Sep 17 2019
3 min read
While worldwide regulatory bodies have spent decades incrementally reducing the allowable sulfur content of road transportation fuels – in many cases to ppm levels, the “bunker” fuels utilized by marine vessels travelling in the majority of the planet’s waterways will contain up 3.5 wt% sulfur until January 1, 2020, when the International Maritime Organization (IMO) Marine Pollution (MARPOL) standards will reduce the maximum allowable fuel sulfur content to below 0.5 wt% for ships without exhaust gas scrubbers.
This regulatory commitment was announced in October 2016, providing refiners and ship owners 38 months to both plan and execute their response strategy. This implementation will result in a five-fold decrease in the effective Sulphur dioxide emissions, as compared with global average sulfur content in bunker fuels today.
The major options for compliance under the IMO framework are for ships to:
Options for complying with New Regulations
The relatively short timeframe from the announcement to enactment coupled with bunker fuel pricing uncertainty has resulted in a wide range of proposed solutions from both fuel producers and consumers, with many asset owners taking a “wait and see” approach.
Refiners who wish to remain in the marine fuel market can either plan to sell product into the high sulfur bunker pool created by vessels equipped with emission control technologies or enter into the new low sulfur bunker market by investment, crude shift, operational change, or by blending traditionally higher-valued streams into the bunker fuel pool. Refiners who wish to exit the bunker market all together will utilize residue destruction technologies to convert bunker molecules to lighter products.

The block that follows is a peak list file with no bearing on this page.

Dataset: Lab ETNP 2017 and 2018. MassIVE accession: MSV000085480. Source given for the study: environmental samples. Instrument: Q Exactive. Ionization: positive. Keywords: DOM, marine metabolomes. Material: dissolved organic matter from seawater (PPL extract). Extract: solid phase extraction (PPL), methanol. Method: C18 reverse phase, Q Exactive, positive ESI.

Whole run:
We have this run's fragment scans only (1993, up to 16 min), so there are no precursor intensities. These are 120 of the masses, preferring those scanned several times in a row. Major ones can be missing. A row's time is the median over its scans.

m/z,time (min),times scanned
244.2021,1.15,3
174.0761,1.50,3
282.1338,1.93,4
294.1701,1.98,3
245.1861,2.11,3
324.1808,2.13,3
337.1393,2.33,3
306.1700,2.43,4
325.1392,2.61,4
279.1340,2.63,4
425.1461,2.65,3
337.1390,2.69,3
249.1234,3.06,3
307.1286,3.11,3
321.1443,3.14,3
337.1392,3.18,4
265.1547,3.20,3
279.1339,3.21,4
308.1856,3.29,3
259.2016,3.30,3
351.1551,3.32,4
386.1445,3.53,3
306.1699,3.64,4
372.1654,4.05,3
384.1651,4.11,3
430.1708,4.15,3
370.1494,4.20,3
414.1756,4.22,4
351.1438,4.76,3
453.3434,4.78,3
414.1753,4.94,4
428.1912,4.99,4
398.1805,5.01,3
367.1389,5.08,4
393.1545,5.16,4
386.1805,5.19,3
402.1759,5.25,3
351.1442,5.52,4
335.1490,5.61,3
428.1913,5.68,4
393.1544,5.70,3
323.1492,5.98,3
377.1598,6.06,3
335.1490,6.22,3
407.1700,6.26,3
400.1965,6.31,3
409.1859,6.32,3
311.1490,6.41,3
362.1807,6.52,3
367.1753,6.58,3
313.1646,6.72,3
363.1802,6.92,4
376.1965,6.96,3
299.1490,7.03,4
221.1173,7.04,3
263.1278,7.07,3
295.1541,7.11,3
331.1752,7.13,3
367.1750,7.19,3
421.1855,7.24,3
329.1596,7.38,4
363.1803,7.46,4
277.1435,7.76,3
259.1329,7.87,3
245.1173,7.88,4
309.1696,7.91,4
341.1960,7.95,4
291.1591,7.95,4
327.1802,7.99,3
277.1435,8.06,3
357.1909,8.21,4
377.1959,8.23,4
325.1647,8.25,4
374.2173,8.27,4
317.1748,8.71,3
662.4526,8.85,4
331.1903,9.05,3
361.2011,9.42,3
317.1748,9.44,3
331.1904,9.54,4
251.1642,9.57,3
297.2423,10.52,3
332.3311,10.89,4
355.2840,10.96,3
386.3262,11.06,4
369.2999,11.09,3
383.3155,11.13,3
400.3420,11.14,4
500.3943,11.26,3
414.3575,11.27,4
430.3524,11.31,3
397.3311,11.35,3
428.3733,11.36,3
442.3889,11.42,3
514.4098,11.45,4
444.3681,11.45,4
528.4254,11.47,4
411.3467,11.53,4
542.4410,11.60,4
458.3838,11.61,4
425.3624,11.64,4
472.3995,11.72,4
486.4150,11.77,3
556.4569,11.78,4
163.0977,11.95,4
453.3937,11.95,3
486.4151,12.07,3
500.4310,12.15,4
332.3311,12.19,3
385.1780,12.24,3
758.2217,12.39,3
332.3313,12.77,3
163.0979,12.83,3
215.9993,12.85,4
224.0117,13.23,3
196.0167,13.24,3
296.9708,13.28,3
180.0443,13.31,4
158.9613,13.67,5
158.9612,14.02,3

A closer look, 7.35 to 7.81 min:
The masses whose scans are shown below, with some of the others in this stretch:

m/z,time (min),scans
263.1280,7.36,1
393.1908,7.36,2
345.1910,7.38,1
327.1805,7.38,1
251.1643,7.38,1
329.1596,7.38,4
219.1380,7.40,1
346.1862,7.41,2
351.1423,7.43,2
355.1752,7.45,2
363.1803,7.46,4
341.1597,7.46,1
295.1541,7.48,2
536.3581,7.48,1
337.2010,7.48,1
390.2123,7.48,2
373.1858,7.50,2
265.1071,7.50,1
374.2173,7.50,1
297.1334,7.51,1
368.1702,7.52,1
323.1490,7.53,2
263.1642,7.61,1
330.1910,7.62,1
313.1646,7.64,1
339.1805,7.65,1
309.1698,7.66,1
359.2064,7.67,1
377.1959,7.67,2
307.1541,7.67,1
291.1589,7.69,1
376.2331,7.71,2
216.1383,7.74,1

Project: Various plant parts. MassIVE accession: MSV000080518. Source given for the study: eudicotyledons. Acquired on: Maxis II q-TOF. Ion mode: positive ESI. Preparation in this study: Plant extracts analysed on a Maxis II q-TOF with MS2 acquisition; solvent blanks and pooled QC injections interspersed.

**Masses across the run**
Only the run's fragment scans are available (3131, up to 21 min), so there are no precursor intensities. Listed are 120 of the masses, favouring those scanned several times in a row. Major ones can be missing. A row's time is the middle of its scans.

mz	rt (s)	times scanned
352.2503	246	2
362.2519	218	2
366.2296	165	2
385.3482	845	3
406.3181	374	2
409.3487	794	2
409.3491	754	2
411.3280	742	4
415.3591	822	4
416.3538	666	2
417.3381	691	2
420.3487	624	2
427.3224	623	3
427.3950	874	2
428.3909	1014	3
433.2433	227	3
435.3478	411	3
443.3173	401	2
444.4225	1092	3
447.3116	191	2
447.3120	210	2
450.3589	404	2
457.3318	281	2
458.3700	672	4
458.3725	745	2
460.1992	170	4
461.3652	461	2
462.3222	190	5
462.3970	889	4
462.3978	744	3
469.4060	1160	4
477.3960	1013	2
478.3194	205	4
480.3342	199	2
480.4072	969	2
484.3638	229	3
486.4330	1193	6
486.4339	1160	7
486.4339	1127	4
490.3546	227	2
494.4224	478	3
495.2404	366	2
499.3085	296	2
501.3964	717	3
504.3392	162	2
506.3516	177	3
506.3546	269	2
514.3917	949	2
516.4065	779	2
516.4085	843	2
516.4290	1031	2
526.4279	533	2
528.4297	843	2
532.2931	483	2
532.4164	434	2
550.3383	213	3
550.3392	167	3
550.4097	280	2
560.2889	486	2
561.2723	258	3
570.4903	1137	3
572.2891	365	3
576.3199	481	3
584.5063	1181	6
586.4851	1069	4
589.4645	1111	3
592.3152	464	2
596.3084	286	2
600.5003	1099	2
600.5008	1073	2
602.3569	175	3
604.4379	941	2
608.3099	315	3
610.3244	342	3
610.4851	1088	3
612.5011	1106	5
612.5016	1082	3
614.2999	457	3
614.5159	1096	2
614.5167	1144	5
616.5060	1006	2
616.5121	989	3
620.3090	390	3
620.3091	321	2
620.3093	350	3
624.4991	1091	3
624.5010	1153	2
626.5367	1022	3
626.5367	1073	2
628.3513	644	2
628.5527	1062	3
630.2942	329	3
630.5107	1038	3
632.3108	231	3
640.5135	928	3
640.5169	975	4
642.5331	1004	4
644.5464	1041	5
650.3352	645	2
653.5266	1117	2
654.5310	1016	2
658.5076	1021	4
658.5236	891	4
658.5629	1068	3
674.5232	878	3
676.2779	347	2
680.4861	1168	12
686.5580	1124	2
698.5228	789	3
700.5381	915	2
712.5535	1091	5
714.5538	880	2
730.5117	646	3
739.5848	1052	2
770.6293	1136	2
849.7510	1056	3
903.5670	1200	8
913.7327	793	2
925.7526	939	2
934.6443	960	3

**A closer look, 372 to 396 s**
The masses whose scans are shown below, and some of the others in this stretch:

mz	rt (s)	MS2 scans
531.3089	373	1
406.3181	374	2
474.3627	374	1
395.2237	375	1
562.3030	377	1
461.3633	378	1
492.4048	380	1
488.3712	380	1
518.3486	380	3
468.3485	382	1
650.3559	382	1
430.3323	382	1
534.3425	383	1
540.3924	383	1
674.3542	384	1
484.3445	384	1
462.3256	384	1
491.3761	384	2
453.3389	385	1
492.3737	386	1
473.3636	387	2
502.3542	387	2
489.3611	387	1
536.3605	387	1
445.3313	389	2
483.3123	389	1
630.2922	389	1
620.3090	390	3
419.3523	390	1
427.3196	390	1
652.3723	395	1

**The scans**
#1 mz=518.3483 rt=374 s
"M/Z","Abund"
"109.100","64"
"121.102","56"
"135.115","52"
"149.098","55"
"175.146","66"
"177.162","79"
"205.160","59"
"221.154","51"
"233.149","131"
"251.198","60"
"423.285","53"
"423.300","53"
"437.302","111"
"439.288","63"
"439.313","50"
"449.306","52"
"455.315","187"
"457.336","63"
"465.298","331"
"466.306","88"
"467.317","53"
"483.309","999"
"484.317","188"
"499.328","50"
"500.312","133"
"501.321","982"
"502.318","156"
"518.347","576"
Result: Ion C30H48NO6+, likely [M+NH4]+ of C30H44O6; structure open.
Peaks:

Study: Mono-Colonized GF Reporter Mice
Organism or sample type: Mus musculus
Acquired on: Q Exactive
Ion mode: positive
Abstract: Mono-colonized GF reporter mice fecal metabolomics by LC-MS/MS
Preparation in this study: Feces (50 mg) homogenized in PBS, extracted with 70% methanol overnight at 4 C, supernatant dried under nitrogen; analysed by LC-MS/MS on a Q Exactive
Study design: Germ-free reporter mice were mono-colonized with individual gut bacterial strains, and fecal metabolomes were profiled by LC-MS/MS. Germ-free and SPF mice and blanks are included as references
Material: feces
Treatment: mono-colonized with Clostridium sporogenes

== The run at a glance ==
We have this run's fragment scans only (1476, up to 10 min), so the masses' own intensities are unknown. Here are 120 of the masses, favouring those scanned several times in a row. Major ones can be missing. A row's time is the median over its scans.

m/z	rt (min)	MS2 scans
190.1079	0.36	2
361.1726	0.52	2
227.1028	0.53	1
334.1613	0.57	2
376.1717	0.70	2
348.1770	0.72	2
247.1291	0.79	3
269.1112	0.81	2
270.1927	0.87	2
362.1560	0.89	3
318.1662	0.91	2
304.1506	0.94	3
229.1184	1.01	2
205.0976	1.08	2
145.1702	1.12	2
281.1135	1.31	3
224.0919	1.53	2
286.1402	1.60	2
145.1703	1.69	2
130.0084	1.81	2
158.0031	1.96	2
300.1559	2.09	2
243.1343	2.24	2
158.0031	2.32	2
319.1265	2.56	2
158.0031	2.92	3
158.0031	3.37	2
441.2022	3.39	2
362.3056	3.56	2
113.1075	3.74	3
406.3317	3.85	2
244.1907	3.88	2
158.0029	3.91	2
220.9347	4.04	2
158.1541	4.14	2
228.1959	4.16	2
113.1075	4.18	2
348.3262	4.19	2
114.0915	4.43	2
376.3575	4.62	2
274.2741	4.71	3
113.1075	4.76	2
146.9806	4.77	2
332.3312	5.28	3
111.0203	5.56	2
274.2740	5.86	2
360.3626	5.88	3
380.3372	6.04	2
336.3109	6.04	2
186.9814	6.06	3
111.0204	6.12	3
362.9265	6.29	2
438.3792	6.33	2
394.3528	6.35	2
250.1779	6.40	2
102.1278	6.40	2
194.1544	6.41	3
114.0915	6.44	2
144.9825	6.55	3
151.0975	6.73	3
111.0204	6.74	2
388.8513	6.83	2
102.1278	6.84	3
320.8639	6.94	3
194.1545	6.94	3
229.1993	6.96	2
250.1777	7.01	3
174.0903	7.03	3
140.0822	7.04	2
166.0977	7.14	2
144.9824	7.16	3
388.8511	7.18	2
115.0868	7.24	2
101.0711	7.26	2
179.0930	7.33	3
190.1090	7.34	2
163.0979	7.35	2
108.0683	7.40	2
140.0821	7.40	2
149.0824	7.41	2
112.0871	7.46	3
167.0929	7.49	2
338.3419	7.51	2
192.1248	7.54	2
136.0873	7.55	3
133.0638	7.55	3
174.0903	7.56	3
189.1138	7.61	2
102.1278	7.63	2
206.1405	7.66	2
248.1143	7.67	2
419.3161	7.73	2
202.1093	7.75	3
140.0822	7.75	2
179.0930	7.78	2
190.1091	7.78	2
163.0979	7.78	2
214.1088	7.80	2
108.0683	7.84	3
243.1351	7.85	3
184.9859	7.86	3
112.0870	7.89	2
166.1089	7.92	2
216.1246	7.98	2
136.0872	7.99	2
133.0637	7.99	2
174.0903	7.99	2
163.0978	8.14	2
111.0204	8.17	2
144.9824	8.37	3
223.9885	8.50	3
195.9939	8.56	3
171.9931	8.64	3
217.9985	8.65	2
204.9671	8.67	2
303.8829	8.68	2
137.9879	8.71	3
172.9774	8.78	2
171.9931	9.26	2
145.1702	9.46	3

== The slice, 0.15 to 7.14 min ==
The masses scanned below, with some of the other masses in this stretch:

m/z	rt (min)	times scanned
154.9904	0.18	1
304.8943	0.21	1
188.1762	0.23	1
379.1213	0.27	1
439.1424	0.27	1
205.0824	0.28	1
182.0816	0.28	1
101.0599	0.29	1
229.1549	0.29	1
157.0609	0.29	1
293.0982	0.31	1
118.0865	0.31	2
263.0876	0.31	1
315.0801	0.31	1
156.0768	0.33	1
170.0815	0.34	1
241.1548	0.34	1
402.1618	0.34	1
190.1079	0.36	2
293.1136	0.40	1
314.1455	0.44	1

The technology options for both residual fuel desulphurization and destruction are commercially proven, and can generally be categorized as taking either the “carbon-rejection” or “hydrogen-addition” route, and offer refiners a wide range of conversion potential and capital intensity.
It appears likely that a supply of (LSFO) derived from residual sources will trail demand resulting in: (1) significant volumes of low sulfur distillates being blended into the LSFO pool and (2) an increase in the spread between sweet and sour crudes.
Marine Bunkers product demand
The short-term consequence will likely be LSFO prices that trend closer to distillate value than residue, incentivizing refiners to invest in residue desulphurization projects and/or process more discounted sour crude.
However, in the long-term, the resulting premium paid by ship owners for LSFO will incentivize more wide-spread adoption of on-board emission control technologies, thus reducing the spread between HSFO and LSFO to a point where investment in relatively high cost residue desulphurization projects may not have sustained returns sufficient to justify their initial capital requirements.
With the inherent uncertainty of sweet/sour spreads for both bunker products and crude costs, the refiner with the flexibility to not only produce LSFO but to couple its production with the flexibility to increase conversion of heavy, sour feeds to higher-value road fuels will have a long-term competitive advantage.